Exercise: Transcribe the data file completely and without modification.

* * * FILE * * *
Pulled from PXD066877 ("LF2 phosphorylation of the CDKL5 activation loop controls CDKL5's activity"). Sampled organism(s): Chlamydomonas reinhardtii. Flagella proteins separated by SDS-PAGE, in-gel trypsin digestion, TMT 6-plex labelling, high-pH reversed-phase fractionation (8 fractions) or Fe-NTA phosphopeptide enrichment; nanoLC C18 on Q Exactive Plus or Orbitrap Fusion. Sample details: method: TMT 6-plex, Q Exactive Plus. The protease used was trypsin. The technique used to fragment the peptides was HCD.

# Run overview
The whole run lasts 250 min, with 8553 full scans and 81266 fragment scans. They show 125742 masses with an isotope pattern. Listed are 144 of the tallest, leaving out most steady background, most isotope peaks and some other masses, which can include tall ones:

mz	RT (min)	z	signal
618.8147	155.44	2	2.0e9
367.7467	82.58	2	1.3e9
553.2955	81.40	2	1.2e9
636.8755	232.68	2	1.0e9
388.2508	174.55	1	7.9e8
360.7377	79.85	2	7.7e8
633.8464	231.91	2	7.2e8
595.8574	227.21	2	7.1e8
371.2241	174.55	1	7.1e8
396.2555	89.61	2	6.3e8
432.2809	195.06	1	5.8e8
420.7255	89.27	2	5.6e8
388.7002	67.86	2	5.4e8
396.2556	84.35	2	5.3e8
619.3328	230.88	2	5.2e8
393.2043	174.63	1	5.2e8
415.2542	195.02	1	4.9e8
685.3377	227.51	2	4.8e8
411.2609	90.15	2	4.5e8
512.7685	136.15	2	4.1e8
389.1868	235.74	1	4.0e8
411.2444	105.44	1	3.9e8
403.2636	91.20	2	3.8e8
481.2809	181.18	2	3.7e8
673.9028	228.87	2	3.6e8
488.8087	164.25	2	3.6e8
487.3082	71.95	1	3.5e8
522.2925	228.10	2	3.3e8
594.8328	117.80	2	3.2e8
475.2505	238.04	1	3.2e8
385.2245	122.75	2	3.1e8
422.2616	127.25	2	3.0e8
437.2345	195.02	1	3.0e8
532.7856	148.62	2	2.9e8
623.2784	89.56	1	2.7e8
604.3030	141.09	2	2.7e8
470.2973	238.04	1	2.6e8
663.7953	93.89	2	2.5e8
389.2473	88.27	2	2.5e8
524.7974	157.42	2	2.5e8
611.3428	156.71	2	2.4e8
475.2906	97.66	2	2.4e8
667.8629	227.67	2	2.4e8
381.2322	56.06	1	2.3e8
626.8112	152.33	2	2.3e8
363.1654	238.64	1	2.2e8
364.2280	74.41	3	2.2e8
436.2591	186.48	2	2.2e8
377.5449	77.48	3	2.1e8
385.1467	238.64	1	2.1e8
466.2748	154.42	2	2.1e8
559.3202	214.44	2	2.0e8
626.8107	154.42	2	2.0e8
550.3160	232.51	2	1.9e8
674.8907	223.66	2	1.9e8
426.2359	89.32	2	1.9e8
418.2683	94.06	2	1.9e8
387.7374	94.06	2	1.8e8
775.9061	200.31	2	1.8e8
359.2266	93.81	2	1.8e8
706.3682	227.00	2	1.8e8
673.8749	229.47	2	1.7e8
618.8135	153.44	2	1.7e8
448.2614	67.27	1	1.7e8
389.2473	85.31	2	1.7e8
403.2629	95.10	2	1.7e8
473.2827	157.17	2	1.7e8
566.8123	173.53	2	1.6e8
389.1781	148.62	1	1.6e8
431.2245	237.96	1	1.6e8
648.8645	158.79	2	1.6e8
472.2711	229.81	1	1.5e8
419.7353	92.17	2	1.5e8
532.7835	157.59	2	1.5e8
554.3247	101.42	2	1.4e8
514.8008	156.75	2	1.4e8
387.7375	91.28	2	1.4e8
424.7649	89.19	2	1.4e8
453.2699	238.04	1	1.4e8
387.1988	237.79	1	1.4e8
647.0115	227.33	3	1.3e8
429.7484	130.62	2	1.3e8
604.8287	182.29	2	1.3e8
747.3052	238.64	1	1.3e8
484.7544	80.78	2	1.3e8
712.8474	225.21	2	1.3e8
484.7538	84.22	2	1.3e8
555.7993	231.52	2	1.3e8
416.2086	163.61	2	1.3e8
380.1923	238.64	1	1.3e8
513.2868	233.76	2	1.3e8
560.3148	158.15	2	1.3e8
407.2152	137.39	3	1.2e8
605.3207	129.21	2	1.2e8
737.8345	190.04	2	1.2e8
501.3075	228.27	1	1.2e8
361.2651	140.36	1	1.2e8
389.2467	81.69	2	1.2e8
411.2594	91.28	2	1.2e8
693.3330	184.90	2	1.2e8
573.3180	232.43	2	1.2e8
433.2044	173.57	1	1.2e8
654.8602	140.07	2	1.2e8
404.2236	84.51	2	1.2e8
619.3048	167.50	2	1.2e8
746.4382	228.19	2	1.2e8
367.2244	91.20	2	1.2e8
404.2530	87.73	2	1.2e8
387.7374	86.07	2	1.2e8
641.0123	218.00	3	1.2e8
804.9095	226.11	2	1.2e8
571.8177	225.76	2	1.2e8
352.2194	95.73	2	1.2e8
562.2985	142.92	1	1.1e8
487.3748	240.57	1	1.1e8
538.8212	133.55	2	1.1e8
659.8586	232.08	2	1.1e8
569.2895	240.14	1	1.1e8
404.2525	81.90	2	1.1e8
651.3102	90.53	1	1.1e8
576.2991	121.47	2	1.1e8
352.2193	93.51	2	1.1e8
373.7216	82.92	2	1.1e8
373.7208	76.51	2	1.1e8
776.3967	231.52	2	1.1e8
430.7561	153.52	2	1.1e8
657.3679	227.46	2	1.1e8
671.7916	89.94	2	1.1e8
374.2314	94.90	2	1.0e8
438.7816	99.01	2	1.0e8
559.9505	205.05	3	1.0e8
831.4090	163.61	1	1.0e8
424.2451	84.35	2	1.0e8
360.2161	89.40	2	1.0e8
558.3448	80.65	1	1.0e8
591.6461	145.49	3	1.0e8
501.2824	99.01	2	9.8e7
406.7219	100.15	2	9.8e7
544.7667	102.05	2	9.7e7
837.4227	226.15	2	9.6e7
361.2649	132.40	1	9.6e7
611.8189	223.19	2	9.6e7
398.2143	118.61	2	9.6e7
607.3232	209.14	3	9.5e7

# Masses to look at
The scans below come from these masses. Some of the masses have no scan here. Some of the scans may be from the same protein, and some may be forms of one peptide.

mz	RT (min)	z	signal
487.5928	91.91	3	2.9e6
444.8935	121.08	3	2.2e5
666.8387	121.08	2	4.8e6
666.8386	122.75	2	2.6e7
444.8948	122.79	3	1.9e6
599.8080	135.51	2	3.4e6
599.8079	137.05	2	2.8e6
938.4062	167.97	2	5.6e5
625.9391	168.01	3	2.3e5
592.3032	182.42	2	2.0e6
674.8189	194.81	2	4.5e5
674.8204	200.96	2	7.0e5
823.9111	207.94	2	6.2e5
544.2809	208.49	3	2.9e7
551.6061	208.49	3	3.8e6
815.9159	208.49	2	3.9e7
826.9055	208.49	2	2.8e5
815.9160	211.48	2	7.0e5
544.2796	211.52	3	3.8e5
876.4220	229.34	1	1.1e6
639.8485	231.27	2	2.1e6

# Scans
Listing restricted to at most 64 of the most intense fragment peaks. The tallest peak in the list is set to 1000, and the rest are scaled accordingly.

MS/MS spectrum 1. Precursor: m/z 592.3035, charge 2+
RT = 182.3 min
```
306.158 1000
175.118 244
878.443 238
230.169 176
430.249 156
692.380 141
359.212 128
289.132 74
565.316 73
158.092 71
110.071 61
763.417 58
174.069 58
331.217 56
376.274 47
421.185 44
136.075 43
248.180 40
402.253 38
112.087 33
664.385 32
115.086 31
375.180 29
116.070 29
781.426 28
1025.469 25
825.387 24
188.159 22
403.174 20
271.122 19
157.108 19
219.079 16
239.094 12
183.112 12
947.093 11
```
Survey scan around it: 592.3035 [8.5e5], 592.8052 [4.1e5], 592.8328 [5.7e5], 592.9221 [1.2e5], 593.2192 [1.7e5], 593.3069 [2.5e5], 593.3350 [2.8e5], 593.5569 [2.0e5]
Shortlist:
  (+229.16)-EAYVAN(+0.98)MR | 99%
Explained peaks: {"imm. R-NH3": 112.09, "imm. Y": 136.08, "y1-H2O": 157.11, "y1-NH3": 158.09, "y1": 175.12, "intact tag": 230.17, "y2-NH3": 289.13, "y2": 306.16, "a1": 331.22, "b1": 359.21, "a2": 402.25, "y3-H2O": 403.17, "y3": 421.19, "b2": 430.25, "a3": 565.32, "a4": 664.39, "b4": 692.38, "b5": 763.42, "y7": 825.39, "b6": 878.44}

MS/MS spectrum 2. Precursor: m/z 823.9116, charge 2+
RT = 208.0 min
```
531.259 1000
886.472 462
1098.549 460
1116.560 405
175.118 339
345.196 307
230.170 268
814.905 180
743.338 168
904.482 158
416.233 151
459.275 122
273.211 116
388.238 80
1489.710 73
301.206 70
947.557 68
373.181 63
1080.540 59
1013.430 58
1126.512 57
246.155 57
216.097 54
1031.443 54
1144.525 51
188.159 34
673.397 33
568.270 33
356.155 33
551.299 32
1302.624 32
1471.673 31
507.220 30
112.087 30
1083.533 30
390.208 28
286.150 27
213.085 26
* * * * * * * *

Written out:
Pulled from PXD066877 ("LF2 phosphorylation of the CDKL5 activation loop controls CDKL5's activity"). Sampled organism(s): Chlamydomonas reinhardtii. Flagella proteins separated by SDS-PAGE, in-gel trypsin digestion, TMT 6-plex labelling, high-pH reversed-phase fractionation (8 fractions) or Fe-NTA phosphopeptide enrichment; nanoLC C18 on Q Exactive Plus or Orbitrap Fusion. Sample details: method: TMT 6-plex, Q Exactive Plus. The protease used was trypsin. The technique used to fragment the peptides was HCD.

# Run overview
The whole run lasts 250 min, with 8553 full scans and 81266 fragment scans. They show 125742 masses with an isotope pattern. Listed are 144 of the tallest, leaving out most steady background, most isotope peaks and some other masses, which can include tall ones:

mz	RT (min)	z	signal
618.8147	155.44	2	2.0e9
367.7467	82.58	2	1.3e9
553.2955	81.40	2	1.2e9
636.8755	232.68	2	1.0e9
388.2508	174.55	1	7.9e8
360.7377	79.85	2	7.7e8
633.8464	231.91	2	7.2e8
595.8574	227.21	2	7.1e8
371.2241	174.55	1	7.1e8
396.2555	89.61	2	6.3e8
432.2809	195.06	1	5.8e8
420.7255	89.27	2	5.6e8
388.7002	67.86	2	5.4e8
396.2556	84.35	2	5.3e8
619.3328	230.88	2	5.2e8
393.2043	174.63	1	5.2e8
415.2542	195.02	1	4.9e8
685.3377	227.51	2	4.8e8
411.2609	90.15	2	4.5e8
512.7685	136.15	2	4.1e8
389.1868	235.74	1	4.0e8
411.2444	105.44	1	3.9e8
403.2636	91.20	2	3.8e8
481.2809	181.18	2	3.7e8
673.9028	228.87	2	3.6e8
488.8087	164.25	2	3.6e8
487.3082	71.95	1	3.5e8
522.2925	228.10	2	3.3e8
594.8328	117.80	2	3.2e8
475.2505	238.04	1	3.2e8
385.2245	122.75	2	3.1e8
422.2616	127.25	2	3.0e8
437.2345	195.02	1	3.0e8
532.7856	148.62	2	2.9e8
623.2784	89.56	1	2.7e8
604.3030	141.09	2	2.7e8
470.2973	238.04	1	2.6e8
663.7953	93.89	2	2.5e8
389.2473	88.27	2	2.5e8
524.7974	157.42	2	2.5e8
611.3428	156.71	2	2.4e8
475.2906	97.66	2	2.4e8
667.8629	227.67	2	2.4e8
381.2322	56.06	1	2.3e8
626.8112	152.33	2	2.3e8
363.1654	238.64	1	2.2e8
364.2280	74.41	3	2.2e8
436.2591	186.48	2	2.2e8
377.5449	77.48	3	2.1e8
385.1467	238.64	1	2.1e8
466.2748	154.42	2	2.1e8
559.3202	214.44	2	2.0e8
626.8107	154.42	2	2.0e8
550.3160	232.51	2	1.9e8
674.8907	223.66	2	1.9e8
426.2359	89.32	2	1.9e8
418.2683	94.06	2	1.9e8
387.7374	94.06	2	1.8e8
775.9061	200.31	2	1.8e8
359.2266	93.81	2	1.8e8
706.3682	227.00	2	1.8e8
673.8749	229.47	2	1.7e8
618.8135	153.44	2	1.7e8
448.2614	67.27	1	1.7e8
389.2473	85.31	2	1.7e8
403.2629	95.10	2	1.7e8
473.2827	157.17	2	1.7e8
566.8123	173.53	2	1.6e8
389.1781	148.62	1	1.6e8
431.2245	237.96	1	1.6e8
648.8645	158.79	2	1.6e8
472.2711	229.81	1	1.5e8
419.7353	92.17	2	1.5e8
532.7835	157.59	2	1.5e8
554.3247	101.42	2	1.4e8
514.8008	156.75	2	1.4e8
387.7375	91.28	2	1.4e8
424.7649	89.19	2	1.4e8
453.2699	238.04	1	1.4e8
387.1988	237.79	1	1.4e8
647.0115	227.33	3	1.3e8
429.7484	130.62	2	1.3e8
604.8287	182.29	2	1.3e8
747.3052	238.64	1	1.3e8
484.7544	80.78	2	1.3e8
712.8474	225.21	2	1.3e8
484.7538	84.22	2	1.3e8
555.7993	231.52	2	1.3e8
416.2086	163.61	2	1.3e8
380.1923	238.64	1	1.3e8
513.2868	233.76	2	1.3e8
560.3148	158.15	2	1.3e8
407.2152	137.39	3	1.2e8
605.3207	129.21	2	1.2e8
737.8345	190.04	2	1.2e8
501.3075	228.27	1	1.2e8
361.2651	140.36	1	1.2e8
389.2467	81.69	2	1.2e8
411.2594	91.28	2	1.2e8
693.3330	184.90	2	1.2e8
573.3180	232.43	2	1.2e8
433.2044	173.57	1	1.2e8
654.8602	140.07	2	1.2e8
404.2236	84.51	2	1.2e8
619.3048	167.50	2	1.2e8
746.4382	228.19	2	1.2e8
367.2244	91.20	2	1.2e8
404.2530	87.73	2	1.2e8
387.7374	86.07	2	1.2e8
641.0123	218.00	3	1.2e8
804.9095	226.11	2	1.2e8
571.8177	225.76	2	1.2e8
352.2194	95.73	2	1.2e8
562.2985	142.92	1	1.1e8
487.3748	240.57	1	1.1e8
538.8212	133.55	2	1.1e8
659.8586	232.08	2	1.1e8
569.2895	240.14	1	1.1e8
404.2525	81.90	2	1.1e8
651.3102	90.53	1	1.1e8
576.2991	121.47	2	1.1e8
352.2193	93.51	2	1.1e8
373.7216	82.92	2	1.1e8
373.7208	76.51	2	1.1e8
776.3967	231.52	2	1.1e8
430.7561	153.52	2	1.1e8
657.3679	227.46	2	1.1e8
671.7916	89.94	2	1.1e8
374.2314	94.90	2	1.0e8
438.7816	99.01	2	1.0e8
559.9505	205.05	3	1.0e8
831.4090	163.61	1	1.0e8
424.2451	84.35	2	1.0e8
360.2161	89.40	2	1.0e8
558.3448	80.65	1	1.0e8
591.6461	145.49	3	1.0e8
501.2824	99.01	2	9.8e7
406.7219	100.15	2	9.8e7
544.7667	102.05	2	9.7e7
837.4227	226.15	2	9.6e7
361.2649	132.40	1	9.6e7
611.8189	223.19	2	9.6e7
398.2143	118.61	2	9.6e7
607.3232	209.14	3	9.5e7

# Masses to look at
The scans below come from these masses. Some of the masses have no scan here. Some of the scans may be from the same protein, and some may be forms of one peptide.

mz	RT (min)	z	signal
487.5928	91.91	3	2.9e6
444.8935	121.08	3	2.2e5
666.8387	121.08	2	4.8e6
666.8386	122.75	2	2.6e7
444.8948	122.79	3	1.9e6
599.8080	135.51	2	3.4e6
599.8079	137.05	2	2.8e6
938.4062	167.97	2	5.6e5
625.9391	168.01	3	2.3e5
592.3032	182.42	2	2.0e6
674.8189	194.81	2	4.5e5
674.8204	200.96	2	7.0e5
823.9111	207.94	2	6.2e5
544.2809	208.49	3	2.9e7
551.6061	208.49	3	3.8e6
815.9159	208.49	2	3.9e7
826.9055	208.49	2	2.8e5
815.9160	211.48	2	7.0e5
544.2796	211.52	3	3.8e5
876.4220	229.34	1	1.1e6
639.8485	231.27	2	2.1e6

# Scans
Listing restricted to at most 64 of the most intense fragment peaks. The tallest peak in the list is set to 1000, and the rest are scaled accordingly.

MS/MS spectrum 1. Precursor: m/z 592.3035, charge 2+
RT = 182.3 min
```
306.158 1000
175.118 244
878.443 238
230.169 176
430.249 156
692.380 141
359.212 128
289.132 74
565.316 73
158.092 71
110.071 61
763.417 58
174.069 58
331.217 56
376.274 47
421.185 44
136.075 43
248.180 40
402.253 38
112.087 33
664.385 32
115.086 31
375.180 29
116.070 29
781.426 28
1025.469 25
825.387 24
188.159 22
403.174 20
271.122 19
157.108 19
219.079 16
239.094 12
183.112 12
947.093 11
```
Survey scan around it: 592.3035 [8.5e5], 592.8052 [4.1e5], 592.8328 [5.7e5], 592.9221 [1.2e5], 593.2192 [1.7e5], 593.3069 [2.5e5], 593.3350 [2.8e5], 593.5569 [2.0e5]
Shortlist:
  (+229.16)-EAYVAN(+0.98)MR | 99%
Explained peaks: {"imm. R-NH3": 112.09, "imm. Y": 136.08, "y1-H2O": 157.11, "y1-NH3": 158.09, "y1": 175.12, "intact tag": 230.17, "y2-NH3": 289.13, "y2": 306.16, "a1": 331.22, "b1": 359.21, "a2": 402.25, "y3-H2O": 403.17, "y3": 421.19, "b2": 430.25, "a3": 565.32, "a4": 664.39, "b4": 692.38, "b5": 763.42, "y7": 825.39, "b6": 878.44}

MS/MS spectrum 2. Precursor: m/z 823.9116, charge 2+
RT = 208.0 min
```
531.259 1000
886.472 462
1098.549 460
1116.560 405
175.118 339
345.196 307
230.170 268
814.905 180
743.338 168
904.482 158
416.233 151
459.275 122
273.211 116
388.238 80
1489.710 73
301.206 70
947.557 68
373.181 63
1080.540 59
1013.430 58
1126.512 57
246.155 57
216.097 54
1031.443 54
1144.525 51
188.159 34
673.397 33
568.270 33
356.155 33
551.299 32
1302.624 32
1471.673 31
507.220 30
112.087 30
1083.533 30
390.208 28
286.150 27
213.085 26